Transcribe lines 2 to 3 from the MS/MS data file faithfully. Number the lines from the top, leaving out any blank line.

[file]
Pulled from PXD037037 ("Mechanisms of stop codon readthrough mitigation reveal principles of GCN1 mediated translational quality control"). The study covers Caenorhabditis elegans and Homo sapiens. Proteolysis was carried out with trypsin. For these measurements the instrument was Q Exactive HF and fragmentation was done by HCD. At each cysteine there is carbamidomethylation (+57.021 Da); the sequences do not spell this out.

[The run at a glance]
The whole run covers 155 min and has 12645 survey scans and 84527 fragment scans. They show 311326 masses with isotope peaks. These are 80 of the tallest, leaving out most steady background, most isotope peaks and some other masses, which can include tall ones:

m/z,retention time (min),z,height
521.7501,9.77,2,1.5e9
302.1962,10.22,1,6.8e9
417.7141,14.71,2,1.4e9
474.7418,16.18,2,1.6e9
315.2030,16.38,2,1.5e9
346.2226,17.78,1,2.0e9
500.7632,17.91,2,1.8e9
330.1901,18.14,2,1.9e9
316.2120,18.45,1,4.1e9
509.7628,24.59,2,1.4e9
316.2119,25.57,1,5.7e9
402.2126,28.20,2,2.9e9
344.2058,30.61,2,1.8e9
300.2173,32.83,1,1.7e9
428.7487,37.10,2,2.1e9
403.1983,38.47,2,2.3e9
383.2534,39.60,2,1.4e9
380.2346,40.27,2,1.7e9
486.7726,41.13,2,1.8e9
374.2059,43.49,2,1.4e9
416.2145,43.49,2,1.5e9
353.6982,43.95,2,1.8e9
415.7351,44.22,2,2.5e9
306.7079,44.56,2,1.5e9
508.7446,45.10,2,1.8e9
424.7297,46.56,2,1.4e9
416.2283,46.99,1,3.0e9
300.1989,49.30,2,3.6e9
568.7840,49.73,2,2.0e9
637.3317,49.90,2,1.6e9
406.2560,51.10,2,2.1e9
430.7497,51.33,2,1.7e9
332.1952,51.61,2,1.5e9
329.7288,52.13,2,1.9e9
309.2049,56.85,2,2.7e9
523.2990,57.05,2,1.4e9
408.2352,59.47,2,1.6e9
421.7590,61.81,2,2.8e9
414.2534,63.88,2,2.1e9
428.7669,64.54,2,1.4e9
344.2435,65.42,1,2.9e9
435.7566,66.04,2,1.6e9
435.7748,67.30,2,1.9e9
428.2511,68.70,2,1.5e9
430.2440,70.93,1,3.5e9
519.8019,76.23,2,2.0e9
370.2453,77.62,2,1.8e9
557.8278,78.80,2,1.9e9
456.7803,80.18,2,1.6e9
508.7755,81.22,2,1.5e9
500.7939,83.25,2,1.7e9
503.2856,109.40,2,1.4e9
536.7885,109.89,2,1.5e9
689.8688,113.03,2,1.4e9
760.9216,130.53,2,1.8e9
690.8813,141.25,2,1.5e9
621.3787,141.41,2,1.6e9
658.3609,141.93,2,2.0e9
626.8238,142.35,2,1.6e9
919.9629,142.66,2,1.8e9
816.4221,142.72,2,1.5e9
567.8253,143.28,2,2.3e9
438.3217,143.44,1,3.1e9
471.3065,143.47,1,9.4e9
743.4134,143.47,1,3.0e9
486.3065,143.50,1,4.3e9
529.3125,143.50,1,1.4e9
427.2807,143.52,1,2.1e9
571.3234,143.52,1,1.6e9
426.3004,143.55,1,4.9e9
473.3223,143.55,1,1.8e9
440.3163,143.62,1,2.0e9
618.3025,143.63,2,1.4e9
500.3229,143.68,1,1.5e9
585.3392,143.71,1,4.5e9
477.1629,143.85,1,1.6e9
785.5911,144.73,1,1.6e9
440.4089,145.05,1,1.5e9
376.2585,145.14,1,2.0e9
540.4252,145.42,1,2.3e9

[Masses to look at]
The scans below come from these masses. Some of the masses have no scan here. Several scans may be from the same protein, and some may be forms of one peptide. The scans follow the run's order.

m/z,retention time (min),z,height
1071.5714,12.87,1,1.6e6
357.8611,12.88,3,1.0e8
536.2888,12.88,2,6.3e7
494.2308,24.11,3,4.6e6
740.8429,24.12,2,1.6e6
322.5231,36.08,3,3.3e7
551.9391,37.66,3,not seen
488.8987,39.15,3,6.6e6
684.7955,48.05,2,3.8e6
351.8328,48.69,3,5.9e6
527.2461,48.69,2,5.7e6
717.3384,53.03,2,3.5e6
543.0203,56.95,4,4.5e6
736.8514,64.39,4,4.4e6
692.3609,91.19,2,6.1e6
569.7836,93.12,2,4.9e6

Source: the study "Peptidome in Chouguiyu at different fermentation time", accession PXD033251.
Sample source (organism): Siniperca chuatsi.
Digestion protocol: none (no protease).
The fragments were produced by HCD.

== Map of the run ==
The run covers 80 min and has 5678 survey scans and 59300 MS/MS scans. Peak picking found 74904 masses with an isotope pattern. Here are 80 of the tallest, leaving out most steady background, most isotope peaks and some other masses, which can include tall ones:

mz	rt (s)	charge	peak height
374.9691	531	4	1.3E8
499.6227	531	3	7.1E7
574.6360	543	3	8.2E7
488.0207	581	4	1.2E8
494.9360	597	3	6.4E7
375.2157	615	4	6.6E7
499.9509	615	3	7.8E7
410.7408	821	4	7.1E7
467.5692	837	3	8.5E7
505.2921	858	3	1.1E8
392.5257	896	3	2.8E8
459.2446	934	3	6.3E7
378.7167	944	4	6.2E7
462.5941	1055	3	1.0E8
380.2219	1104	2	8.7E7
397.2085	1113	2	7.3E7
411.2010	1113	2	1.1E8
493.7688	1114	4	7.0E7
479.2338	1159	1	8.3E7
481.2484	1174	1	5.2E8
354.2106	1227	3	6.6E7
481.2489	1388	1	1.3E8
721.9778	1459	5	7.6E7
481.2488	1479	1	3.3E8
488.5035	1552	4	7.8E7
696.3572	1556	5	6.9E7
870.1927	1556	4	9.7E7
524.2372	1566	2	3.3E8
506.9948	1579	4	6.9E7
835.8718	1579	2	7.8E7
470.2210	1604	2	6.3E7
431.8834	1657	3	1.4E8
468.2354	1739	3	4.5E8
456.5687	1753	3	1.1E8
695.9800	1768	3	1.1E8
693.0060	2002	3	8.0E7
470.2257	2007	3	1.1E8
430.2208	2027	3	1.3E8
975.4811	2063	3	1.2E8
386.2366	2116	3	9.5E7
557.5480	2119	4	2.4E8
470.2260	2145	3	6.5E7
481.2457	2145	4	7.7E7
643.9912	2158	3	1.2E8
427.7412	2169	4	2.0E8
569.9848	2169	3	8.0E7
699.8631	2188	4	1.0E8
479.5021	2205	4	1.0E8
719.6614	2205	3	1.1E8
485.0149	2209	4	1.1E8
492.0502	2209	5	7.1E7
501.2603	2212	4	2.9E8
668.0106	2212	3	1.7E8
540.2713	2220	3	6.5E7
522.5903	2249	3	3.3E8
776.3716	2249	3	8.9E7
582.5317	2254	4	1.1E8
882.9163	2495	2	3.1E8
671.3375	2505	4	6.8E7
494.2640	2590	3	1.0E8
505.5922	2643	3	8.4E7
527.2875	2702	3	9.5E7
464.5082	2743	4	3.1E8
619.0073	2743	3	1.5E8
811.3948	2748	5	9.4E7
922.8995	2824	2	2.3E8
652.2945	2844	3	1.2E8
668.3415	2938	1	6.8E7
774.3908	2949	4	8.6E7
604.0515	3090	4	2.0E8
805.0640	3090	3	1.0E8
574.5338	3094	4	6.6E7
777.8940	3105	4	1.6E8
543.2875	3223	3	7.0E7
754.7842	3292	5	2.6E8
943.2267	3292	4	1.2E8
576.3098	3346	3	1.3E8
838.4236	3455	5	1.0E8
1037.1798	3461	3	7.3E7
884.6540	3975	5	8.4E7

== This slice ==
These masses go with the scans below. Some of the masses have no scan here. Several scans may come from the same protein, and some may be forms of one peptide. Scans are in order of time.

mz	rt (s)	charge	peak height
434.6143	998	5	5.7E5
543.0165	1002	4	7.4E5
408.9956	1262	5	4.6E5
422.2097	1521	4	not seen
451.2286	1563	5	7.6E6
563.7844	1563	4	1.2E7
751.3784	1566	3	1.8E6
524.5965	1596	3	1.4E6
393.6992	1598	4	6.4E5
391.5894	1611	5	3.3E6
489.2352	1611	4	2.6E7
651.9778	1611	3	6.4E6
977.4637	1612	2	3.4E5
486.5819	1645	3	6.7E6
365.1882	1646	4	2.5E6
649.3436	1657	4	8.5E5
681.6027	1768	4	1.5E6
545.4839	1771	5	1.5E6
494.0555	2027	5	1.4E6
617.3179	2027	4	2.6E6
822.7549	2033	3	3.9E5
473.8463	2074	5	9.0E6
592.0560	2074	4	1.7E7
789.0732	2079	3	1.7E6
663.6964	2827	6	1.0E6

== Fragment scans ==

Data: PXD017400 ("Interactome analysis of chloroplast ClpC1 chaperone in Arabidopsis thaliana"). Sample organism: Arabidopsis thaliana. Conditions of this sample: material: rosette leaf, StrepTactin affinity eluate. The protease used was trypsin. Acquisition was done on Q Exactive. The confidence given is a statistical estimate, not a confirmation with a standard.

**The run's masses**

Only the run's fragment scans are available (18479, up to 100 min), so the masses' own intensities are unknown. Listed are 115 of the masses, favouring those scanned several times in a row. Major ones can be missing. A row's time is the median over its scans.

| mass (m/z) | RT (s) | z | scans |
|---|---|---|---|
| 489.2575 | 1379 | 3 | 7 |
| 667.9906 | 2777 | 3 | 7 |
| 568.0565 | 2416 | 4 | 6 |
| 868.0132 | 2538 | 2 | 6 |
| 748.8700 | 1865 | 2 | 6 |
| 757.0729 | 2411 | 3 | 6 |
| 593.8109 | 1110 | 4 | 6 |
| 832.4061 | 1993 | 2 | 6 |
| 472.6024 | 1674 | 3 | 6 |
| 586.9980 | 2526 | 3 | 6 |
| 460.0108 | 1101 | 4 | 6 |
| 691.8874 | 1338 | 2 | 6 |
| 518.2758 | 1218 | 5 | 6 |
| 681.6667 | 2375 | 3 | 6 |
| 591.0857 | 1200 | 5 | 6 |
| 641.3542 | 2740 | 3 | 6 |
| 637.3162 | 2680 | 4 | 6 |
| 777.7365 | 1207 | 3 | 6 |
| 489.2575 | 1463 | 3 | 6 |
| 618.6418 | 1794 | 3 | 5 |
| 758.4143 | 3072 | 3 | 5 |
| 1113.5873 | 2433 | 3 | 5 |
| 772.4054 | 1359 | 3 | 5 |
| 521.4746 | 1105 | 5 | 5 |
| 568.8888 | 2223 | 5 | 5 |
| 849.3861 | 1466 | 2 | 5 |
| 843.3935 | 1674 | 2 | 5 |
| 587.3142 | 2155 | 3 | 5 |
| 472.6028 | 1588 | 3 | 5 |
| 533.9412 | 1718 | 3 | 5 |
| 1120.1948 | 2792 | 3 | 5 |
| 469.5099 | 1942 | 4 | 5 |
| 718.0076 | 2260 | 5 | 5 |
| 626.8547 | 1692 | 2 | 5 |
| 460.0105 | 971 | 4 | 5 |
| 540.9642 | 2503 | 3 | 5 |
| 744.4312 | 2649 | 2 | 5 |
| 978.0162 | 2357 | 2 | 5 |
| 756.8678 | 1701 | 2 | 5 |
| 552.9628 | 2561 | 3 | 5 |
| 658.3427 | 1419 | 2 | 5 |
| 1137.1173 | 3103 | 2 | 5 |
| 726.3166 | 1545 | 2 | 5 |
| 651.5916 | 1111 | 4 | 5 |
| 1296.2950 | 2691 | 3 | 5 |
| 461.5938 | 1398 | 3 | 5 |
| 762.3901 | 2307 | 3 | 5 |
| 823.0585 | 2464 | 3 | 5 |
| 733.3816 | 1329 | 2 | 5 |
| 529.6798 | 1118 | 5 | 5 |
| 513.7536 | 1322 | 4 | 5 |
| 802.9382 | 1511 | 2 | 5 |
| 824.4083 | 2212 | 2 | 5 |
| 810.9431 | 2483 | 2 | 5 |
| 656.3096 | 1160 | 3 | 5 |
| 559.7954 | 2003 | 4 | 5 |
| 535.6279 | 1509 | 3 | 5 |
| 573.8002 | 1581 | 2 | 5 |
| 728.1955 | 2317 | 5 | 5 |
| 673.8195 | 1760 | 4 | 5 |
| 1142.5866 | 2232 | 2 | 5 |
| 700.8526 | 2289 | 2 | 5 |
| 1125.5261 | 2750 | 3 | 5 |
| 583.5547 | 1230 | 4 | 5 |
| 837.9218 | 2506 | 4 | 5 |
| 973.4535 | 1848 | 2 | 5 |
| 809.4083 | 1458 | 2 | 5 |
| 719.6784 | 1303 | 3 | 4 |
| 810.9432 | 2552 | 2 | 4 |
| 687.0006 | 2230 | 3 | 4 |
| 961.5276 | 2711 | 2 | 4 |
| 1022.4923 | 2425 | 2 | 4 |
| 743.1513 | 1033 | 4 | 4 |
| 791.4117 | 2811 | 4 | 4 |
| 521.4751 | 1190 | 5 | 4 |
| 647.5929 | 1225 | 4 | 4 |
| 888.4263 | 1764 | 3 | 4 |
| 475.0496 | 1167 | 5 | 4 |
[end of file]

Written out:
[The run at a glance]
The whole run covers 155 min and has 12645 survey scans and 84527 fragment scans. They show 311326 masses with isotope peaks. These are 80 of the tallest, leaving out most steady background, most isotope peaks and some other masses, which can include tall ones: